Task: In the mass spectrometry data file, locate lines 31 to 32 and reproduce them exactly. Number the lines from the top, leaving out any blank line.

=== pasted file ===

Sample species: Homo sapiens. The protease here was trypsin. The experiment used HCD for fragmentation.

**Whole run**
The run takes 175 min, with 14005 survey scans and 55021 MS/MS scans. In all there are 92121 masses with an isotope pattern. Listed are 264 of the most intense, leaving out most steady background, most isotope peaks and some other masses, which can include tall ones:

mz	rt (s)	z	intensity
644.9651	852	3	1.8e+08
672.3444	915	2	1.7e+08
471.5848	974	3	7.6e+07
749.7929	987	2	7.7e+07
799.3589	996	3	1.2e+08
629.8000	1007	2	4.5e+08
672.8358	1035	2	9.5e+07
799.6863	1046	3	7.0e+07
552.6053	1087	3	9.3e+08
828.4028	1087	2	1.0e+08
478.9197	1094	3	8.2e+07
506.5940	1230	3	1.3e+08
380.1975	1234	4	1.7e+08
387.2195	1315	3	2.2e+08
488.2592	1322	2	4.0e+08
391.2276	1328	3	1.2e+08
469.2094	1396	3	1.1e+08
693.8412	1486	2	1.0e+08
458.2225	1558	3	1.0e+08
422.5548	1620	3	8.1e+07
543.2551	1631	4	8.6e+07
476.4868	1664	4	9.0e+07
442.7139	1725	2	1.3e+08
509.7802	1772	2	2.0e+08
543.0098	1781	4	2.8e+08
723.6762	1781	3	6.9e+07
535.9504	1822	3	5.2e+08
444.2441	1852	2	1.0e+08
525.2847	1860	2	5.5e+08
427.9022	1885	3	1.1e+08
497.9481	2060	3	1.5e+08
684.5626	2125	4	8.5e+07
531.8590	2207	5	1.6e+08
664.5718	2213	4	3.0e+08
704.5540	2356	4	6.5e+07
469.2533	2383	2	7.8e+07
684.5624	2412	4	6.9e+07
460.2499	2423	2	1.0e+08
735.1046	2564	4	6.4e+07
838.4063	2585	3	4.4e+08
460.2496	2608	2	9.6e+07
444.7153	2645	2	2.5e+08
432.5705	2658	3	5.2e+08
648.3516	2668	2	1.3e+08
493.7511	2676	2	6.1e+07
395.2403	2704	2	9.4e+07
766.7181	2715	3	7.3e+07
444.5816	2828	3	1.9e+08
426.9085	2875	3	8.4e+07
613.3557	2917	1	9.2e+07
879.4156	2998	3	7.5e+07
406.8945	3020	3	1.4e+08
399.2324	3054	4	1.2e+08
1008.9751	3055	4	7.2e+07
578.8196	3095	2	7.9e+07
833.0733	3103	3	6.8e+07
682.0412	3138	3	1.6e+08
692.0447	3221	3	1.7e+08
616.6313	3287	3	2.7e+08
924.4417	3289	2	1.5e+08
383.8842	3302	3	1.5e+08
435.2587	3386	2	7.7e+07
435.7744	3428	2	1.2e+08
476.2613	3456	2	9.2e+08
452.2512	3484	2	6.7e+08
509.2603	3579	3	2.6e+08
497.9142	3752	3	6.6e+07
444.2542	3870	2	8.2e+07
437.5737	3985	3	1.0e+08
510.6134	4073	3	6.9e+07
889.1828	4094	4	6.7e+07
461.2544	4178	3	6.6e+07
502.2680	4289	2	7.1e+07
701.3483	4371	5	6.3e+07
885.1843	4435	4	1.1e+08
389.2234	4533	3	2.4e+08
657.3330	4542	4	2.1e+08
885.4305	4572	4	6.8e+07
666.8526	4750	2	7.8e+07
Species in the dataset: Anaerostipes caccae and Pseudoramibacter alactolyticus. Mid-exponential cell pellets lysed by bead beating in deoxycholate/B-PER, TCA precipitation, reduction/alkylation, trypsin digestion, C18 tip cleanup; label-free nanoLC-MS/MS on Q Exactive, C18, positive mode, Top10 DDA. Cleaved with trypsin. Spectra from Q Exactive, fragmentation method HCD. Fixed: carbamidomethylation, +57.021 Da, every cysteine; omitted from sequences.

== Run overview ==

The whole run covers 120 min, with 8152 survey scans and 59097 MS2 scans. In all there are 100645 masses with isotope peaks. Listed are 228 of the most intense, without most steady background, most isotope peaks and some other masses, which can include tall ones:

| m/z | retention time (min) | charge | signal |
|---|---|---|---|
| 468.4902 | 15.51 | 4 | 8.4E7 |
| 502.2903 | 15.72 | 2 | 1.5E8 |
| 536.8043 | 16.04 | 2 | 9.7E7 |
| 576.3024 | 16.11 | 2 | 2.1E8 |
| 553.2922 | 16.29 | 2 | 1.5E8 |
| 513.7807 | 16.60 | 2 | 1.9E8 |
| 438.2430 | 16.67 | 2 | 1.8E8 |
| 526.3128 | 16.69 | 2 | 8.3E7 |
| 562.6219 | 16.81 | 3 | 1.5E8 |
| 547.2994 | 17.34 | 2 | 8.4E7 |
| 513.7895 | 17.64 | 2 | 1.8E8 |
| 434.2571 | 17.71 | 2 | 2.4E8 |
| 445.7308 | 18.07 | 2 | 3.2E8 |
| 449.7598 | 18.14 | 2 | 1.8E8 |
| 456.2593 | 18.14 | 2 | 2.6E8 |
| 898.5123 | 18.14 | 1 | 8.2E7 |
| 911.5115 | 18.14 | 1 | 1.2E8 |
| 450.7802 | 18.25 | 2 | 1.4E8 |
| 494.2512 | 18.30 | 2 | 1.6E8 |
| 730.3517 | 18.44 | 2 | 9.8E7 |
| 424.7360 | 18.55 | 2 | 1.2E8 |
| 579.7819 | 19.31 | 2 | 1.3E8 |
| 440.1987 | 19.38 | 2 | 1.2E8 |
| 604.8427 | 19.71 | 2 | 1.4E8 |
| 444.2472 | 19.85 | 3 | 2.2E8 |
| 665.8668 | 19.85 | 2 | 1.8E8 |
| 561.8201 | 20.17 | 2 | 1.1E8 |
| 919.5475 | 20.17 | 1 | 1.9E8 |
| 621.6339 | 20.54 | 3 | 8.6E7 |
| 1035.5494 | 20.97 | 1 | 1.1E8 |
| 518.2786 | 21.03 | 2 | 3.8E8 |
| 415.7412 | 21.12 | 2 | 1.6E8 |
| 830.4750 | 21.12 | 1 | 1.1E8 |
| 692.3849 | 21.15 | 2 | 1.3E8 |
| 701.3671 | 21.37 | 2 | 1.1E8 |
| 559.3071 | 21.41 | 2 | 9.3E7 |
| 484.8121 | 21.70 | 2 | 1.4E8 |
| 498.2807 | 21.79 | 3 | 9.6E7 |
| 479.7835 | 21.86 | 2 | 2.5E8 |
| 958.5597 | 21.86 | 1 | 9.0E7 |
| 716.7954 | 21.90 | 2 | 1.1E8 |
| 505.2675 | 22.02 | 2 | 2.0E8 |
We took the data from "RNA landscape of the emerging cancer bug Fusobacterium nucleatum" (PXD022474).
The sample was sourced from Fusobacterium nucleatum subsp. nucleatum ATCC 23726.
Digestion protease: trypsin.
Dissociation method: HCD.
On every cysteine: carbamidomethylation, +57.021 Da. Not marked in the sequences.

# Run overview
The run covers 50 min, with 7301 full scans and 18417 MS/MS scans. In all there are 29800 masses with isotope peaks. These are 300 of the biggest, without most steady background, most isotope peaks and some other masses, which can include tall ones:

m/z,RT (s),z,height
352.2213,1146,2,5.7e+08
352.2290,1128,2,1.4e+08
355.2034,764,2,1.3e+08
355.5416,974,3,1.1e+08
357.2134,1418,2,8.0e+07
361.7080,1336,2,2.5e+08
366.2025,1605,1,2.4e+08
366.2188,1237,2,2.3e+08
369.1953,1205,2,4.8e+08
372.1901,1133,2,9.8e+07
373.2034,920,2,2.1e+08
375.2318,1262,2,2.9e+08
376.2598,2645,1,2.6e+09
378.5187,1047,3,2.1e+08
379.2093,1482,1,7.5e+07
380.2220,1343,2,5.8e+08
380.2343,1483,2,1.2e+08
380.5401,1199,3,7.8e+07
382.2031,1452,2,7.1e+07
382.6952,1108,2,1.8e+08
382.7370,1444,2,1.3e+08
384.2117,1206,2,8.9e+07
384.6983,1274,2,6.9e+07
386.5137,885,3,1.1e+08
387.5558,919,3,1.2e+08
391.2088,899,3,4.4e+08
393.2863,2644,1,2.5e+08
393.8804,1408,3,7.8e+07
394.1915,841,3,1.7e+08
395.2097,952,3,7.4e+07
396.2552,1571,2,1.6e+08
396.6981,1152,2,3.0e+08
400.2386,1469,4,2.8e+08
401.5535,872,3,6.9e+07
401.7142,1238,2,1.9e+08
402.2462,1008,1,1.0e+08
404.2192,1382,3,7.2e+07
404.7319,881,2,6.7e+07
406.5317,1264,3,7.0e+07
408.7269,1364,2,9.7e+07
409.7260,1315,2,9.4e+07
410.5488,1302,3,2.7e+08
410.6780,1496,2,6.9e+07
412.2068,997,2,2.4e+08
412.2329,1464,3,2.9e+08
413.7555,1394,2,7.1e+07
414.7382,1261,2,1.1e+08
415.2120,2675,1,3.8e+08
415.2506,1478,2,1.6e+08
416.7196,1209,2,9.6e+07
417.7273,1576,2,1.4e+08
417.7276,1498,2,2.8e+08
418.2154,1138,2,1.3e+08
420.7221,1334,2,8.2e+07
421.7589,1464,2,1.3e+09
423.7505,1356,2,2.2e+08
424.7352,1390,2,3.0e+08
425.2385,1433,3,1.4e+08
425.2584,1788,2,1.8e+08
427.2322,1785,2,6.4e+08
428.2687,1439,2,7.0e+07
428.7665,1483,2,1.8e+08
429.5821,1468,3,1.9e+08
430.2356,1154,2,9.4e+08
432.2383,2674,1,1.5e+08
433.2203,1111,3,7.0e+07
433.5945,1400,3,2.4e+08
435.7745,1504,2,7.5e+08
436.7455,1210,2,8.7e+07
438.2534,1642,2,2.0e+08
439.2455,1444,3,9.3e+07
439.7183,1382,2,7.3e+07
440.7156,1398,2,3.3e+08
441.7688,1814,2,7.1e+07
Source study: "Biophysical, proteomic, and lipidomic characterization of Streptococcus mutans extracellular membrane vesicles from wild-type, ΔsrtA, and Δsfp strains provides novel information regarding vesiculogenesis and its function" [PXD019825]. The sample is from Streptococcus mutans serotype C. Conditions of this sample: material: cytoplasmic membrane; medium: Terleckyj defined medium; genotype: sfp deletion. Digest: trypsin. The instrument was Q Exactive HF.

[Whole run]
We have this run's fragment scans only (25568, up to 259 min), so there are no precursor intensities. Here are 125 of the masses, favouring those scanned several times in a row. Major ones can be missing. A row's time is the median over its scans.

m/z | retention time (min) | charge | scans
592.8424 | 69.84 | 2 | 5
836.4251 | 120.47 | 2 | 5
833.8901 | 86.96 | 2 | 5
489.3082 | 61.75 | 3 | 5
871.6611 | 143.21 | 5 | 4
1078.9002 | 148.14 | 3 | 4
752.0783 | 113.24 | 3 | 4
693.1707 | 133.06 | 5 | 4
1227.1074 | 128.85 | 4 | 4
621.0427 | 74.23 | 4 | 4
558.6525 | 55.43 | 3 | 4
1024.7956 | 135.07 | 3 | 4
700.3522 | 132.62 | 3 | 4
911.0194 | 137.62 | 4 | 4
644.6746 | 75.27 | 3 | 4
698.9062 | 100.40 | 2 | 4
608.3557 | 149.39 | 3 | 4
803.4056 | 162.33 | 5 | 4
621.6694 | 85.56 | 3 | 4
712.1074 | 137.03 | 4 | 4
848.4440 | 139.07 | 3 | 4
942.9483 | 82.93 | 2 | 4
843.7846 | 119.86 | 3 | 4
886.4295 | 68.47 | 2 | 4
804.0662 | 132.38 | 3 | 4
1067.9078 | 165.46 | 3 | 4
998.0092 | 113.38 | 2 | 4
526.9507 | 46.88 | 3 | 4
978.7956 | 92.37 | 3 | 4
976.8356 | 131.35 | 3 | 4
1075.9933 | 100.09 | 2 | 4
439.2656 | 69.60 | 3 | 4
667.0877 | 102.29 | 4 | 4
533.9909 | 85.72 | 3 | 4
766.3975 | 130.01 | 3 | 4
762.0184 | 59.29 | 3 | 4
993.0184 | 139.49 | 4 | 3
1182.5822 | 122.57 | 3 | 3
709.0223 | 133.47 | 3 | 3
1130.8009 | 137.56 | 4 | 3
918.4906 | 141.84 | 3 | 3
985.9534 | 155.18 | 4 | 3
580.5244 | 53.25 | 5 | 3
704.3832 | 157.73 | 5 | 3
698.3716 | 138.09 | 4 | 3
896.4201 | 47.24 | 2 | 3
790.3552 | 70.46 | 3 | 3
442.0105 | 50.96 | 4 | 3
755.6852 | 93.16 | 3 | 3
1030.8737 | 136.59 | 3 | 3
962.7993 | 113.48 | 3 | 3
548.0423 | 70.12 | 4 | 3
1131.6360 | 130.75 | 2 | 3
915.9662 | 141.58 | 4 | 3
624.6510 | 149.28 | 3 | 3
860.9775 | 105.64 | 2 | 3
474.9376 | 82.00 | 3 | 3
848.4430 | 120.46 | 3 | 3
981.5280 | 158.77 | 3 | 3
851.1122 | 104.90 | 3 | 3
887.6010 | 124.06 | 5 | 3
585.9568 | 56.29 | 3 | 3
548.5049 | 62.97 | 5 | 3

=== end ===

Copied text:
535.9504	1822	3	5.2e+08
444.2441	1852	2	1.0e+08